Visit the ancient Roman ruins in the south of France

There are many stunning ancient Roman ruins in the south of France, which witness the influence and continuity of ancient Roman civilization in the region. From the southern coast along the azure Mediterranean coastline to the inland areas, one can discover many well-preserved ancient Roman buildings and artifacts. These relics not only stood the test of time for hundreds of years, but also deeply record the history and culture of the Roman Empire at that time. Visiting the ancient Roman ruins in the south, one can travel back in time to the glorious days of ancient Rome.

Arles Arena

The Arles Arena, built during the Roman era, is the most prominent landmark in the small town of Arles. Located in the city center, it is towering and spectacular, visible from any angle. This circular amphitheater was built in 40 BC and has a length of 136 meters and a width of 107 meters, accommodating over 26,000 spectators. It is one of the outstanding representatives of Roman civilization at that time.

Arles Roman Theater

The south of France is rich in ancient Roman ruins, one of which is the Arles Roman Theater built at the end of the 1st century. This Greek-Roman style large outdoor circular theater, although it has experienced hundreds of years of glory, can still feel its former splendor and grandeur. Although the theater has suffered varying degrees of demolition and division in history, tourists can still admire its former magnificence, making it one of the indispensable monuments to visit in the south of France.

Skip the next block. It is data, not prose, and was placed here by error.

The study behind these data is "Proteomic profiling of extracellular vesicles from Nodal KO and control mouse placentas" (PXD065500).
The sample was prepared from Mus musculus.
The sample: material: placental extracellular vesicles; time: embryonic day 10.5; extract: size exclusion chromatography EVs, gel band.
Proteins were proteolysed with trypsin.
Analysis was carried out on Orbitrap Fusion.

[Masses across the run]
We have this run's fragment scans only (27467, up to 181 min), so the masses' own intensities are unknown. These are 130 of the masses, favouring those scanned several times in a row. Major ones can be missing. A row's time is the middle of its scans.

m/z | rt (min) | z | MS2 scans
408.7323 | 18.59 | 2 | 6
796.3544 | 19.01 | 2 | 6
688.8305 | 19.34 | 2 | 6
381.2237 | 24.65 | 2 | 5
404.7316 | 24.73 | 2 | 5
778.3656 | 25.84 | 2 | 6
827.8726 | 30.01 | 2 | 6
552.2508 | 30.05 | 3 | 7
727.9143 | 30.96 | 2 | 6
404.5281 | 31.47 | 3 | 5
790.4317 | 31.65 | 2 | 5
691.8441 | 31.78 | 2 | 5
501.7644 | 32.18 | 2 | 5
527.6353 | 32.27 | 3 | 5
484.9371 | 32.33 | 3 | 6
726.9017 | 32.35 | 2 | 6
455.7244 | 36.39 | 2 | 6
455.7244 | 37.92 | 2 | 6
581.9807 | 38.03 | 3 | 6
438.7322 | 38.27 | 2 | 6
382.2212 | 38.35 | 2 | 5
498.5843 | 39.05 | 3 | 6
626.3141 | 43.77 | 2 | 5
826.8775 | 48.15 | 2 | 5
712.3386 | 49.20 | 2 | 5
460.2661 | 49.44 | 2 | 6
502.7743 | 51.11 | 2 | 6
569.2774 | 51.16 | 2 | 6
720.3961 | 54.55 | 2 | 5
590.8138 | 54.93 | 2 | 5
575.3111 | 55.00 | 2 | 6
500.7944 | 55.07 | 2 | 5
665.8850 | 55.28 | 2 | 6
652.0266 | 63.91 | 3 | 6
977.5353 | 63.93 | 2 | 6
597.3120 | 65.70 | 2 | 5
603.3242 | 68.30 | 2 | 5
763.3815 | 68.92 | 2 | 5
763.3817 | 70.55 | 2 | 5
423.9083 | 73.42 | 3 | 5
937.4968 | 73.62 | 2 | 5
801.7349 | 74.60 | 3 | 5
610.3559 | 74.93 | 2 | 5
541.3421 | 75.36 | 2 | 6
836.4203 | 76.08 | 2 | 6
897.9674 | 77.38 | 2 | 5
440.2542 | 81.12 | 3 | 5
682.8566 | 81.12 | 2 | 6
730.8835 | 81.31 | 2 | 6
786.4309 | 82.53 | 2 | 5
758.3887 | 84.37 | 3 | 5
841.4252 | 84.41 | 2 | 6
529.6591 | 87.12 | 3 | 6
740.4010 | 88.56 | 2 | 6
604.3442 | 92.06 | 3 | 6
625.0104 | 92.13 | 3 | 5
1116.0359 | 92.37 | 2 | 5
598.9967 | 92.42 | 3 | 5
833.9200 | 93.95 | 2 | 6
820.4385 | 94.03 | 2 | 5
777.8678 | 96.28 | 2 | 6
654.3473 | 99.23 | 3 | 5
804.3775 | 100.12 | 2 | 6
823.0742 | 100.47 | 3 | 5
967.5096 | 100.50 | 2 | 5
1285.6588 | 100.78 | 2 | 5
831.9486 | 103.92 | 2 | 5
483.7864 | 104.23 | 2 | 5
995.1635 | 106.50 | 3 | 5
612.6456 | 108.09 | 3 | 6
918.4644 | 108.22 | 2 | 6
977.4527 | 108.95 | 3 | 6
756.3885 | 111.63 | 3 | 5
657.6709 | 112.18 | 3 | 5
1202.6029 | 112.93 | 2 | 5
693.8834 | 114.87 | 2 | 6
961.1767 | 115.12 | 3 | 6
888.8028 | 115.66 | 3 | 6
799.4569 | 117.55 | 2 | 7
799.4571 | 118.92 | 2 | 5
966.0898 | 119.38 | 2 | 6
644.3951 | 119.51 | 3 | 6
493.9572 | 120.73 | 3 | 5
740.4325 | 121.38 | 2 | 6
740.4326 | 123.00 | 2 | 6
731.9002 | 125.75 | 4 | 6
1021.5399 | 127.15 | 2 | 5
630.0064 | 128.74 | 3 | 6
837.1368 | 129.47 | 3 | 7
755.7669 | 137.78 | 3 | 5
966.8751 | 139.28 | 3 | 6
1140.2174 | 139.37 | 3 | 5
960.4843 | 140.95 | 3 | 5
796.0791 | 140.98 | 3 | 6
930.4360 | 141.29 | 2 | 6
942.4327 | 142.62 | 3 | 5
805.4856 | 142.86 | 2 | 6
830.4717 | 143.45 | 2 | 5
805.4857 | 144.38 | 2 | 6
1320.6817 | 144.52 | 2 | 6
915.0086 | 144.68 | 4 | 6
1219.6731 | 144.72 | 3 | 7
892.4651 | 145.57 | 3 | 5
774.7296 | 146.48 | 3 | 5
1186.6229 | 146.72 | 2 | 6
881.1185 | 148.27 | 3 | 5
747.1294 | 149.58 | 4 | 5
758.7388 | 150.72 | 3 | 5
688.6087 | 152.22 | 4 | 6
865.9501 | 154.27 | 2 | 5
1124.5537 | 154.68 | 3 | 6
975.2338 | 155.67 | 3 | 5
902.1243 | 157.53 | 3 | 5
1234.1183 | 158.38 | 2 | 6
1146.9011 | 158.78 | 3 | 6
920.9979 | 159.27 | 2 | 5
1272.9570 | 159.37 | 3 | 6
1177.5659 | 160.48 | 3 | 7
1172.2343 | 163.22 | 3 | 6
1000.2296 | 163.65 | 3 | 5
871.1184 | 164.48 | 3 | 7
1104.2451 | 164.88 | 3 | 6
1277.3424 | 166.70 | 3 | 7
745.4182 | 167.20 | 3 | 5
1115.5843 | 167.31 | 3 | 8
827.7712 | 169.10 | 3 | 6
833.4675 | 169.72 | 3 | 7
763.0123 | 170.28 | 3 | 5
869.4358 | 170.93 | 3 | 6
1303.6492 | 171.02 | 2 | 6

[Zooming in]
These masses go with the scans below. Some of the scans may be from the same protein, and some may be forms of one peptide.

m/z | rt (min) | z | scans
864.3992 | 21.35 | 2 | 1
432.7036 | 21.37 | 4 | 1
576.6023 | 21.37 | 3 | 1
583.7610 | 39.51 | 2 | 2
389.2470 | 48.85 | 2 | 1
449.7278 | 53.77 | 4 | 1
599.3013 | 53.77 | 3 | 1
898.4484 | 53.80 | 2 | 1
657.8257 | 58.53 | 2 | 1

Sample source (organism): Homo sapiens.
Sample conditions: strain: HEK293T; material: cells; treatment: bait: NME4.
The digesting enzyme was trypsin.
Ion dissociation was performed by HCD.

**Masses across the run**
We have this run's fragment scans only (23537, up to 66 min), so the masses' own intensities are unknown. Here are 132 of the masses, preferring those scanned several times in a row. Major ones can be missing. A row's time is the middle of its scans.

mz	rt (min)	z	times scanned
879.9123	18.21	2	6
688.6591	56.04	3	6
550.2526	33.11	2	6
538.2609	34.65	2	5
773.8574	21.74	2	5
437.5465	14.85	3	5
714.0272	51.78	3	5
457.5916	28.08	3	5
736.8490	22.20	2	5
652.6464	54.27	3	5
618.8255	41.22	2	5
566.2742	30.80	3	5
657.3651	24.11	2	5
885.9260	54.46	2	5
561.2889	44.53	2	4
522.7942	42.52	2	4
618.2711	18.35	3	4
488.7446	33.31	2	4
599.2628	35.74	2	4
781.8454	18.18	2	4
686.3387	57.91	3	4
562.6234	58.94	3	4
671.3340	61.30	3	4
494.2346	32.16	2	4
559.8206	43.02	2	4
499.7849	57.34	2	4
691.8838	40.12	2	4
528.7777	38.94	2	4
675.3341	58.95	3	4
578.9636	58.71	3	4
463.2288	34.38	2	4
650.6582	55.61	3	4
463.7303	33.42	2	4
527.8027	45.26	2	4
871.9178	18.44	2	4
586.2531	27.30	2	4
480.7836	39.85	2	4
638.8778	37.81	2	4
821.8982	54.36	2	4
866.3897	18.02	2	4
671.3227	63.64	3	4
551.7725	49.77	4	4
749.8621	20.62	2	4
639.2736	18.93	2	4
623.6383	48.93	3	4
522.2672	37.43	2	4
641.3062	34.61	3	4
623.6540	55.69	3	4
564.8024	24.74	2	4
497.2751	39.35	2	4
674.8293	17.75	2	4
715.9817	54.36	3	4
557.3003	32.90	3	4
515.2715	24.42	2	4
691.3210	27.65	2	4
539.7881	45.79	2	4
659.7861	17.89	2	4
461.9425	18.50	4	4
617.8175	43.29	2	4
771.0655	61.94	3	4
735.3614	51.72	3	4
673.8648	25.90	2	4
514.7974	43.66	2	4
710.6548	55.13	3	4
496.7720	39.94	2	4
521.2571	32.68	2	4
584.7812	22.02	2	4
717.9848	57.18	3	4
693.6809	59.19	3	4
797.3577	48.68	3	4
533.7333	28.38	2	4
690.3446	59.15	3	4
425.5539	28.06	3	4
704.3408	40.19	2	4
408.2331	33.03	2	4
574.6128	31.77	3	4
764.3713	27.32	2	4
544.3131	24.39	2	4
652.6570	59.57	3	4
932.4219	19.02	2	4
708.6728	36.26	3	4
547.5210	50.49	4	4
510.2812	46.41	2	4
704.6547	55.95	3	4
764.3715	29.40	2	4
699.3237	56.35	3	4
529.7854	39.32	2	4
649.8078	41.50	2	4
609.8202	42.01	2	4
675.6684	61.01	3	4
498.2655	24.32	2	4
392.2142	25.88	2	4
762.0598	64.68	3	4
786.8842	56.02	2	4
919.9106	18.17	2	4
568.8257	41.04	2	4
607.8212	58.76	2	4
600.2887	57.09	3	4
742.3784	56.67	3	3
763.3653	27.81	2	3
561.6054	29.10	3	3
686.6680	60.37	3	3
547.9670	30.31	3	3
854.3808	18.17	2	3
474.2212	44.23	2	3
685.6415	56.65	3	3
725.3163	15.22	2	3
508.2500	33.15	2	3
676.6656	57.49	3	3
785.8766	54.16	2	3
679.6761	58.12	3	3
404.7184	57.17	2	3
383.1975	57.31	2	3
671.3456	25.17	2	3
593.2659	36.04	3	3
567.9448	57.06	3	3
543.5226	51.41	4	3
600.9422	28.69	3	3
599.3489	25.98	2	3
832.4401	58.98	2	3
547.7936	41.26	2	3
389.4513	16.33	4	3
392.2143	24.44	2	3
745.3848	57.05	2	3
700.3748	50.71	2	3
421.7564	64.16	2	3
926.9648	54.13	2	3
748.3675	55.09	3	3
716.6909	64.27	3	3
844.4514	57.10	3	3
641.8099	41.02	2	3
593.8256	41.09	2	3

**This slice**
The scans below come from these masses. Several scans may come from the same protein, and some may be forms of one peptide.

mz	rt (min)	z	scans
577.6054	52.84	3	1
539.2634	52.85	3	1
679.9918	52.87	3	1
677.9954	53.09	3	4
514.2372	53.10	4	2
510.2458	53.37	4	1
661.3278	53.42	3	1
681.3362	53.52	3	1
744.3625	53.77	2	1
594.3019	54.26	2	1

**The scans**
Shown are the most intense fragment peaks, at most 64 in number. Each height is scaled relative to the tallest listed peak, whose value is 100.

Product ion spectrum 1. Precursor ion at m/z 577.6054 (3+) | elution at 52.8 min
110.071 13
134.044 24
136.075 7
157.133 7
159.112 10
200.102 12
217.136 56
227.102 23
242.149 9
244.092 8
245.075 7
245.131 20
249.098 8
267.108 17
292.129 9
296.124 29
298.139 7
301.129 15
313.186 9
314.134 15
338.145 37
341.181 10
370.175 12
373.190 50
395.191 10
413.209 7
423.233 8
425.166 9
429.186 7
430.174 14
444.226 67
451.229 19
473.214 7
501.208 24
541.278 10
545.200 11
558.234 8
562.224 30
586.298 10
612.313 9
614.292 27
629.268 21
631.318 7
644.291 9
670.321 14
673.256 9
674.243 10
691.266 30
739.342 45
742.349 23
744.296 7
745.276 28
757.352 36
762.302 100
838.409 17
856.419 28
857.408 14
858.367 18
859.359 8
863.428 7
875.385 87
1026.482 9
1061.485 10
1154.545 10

Galata Bridge

The Pont du Gard was built in the eve of the 1st century AD, with the aim of providing a crossing over the River Gard for the Nîmes aqueduct. Designed by Roman architects and hydraulic engineers, this three-level, approximately 50-metre-high bridge is a technical and artistic masterpiece dating from the first century. In 1985, the World Heritage Committee commented that the Pont du Gard was an impressive ancient architectural feat.

Temple of Kalī

The Maison Carree, also known as the Temple of Augustus and Livia, is a well-preserved Roman temple built around 5 AD to honor the two adopted sons of Emperor Augustus. It is one of the most well-preserved historical landmarks in Nîmes and an important ancient sanctuary. The temple is made up of a pedestal and 30 Corinthian columns, and was once the economic and administrative center of Nîmes in ancient times. During the Middle Ages, it was used as an administrative hall and was transformed into a stable, church, provincial archives, and eventually a museum. Despite being in use to this day, the Maison Carree has managed to remain well-preserved for many years. This makes it a valuable historical treasure and one of the wonders of ancient architecture.

Arc de Triomphe in Paris

Orange is a famous historic city in the south of France. Its ancient Roman triumphal arch, built between 10 and 25 AD, is one of the well-preserved triumphal arches built to celebrate peace and prosperity during the reign of Augustus. The ancient building is decorated with exquisite low relief sculptures and is the most valuable provincial triumphal arch preserved to this day. In December 1981, UNESCO listed the ancient Roman triumphal arch and theater in Orange as a World Heritage Site, to be cherished.

Count's Castle

The Counts' Castle, built in the 12th century, is a remaining administrative center in the form of a viaduct and was once the residence of the King of France, Philip VI, in the city of Ghent. Over the centuries, the Counts' Castle has been repeatedly renovated and expanded, until the construction was completed around 1500, becoming a majestic castle. The interior of the castle is luxuriously decorated, with a wide variety of sculpture artworks and murals, showcasing the rich and colorful history and culture of Ghent. The castle's observatory and bell tower allow visitors to overlook the beautiful scenery of the entire city, while the gardens surrounding the castle are perfect for relaxation and rest.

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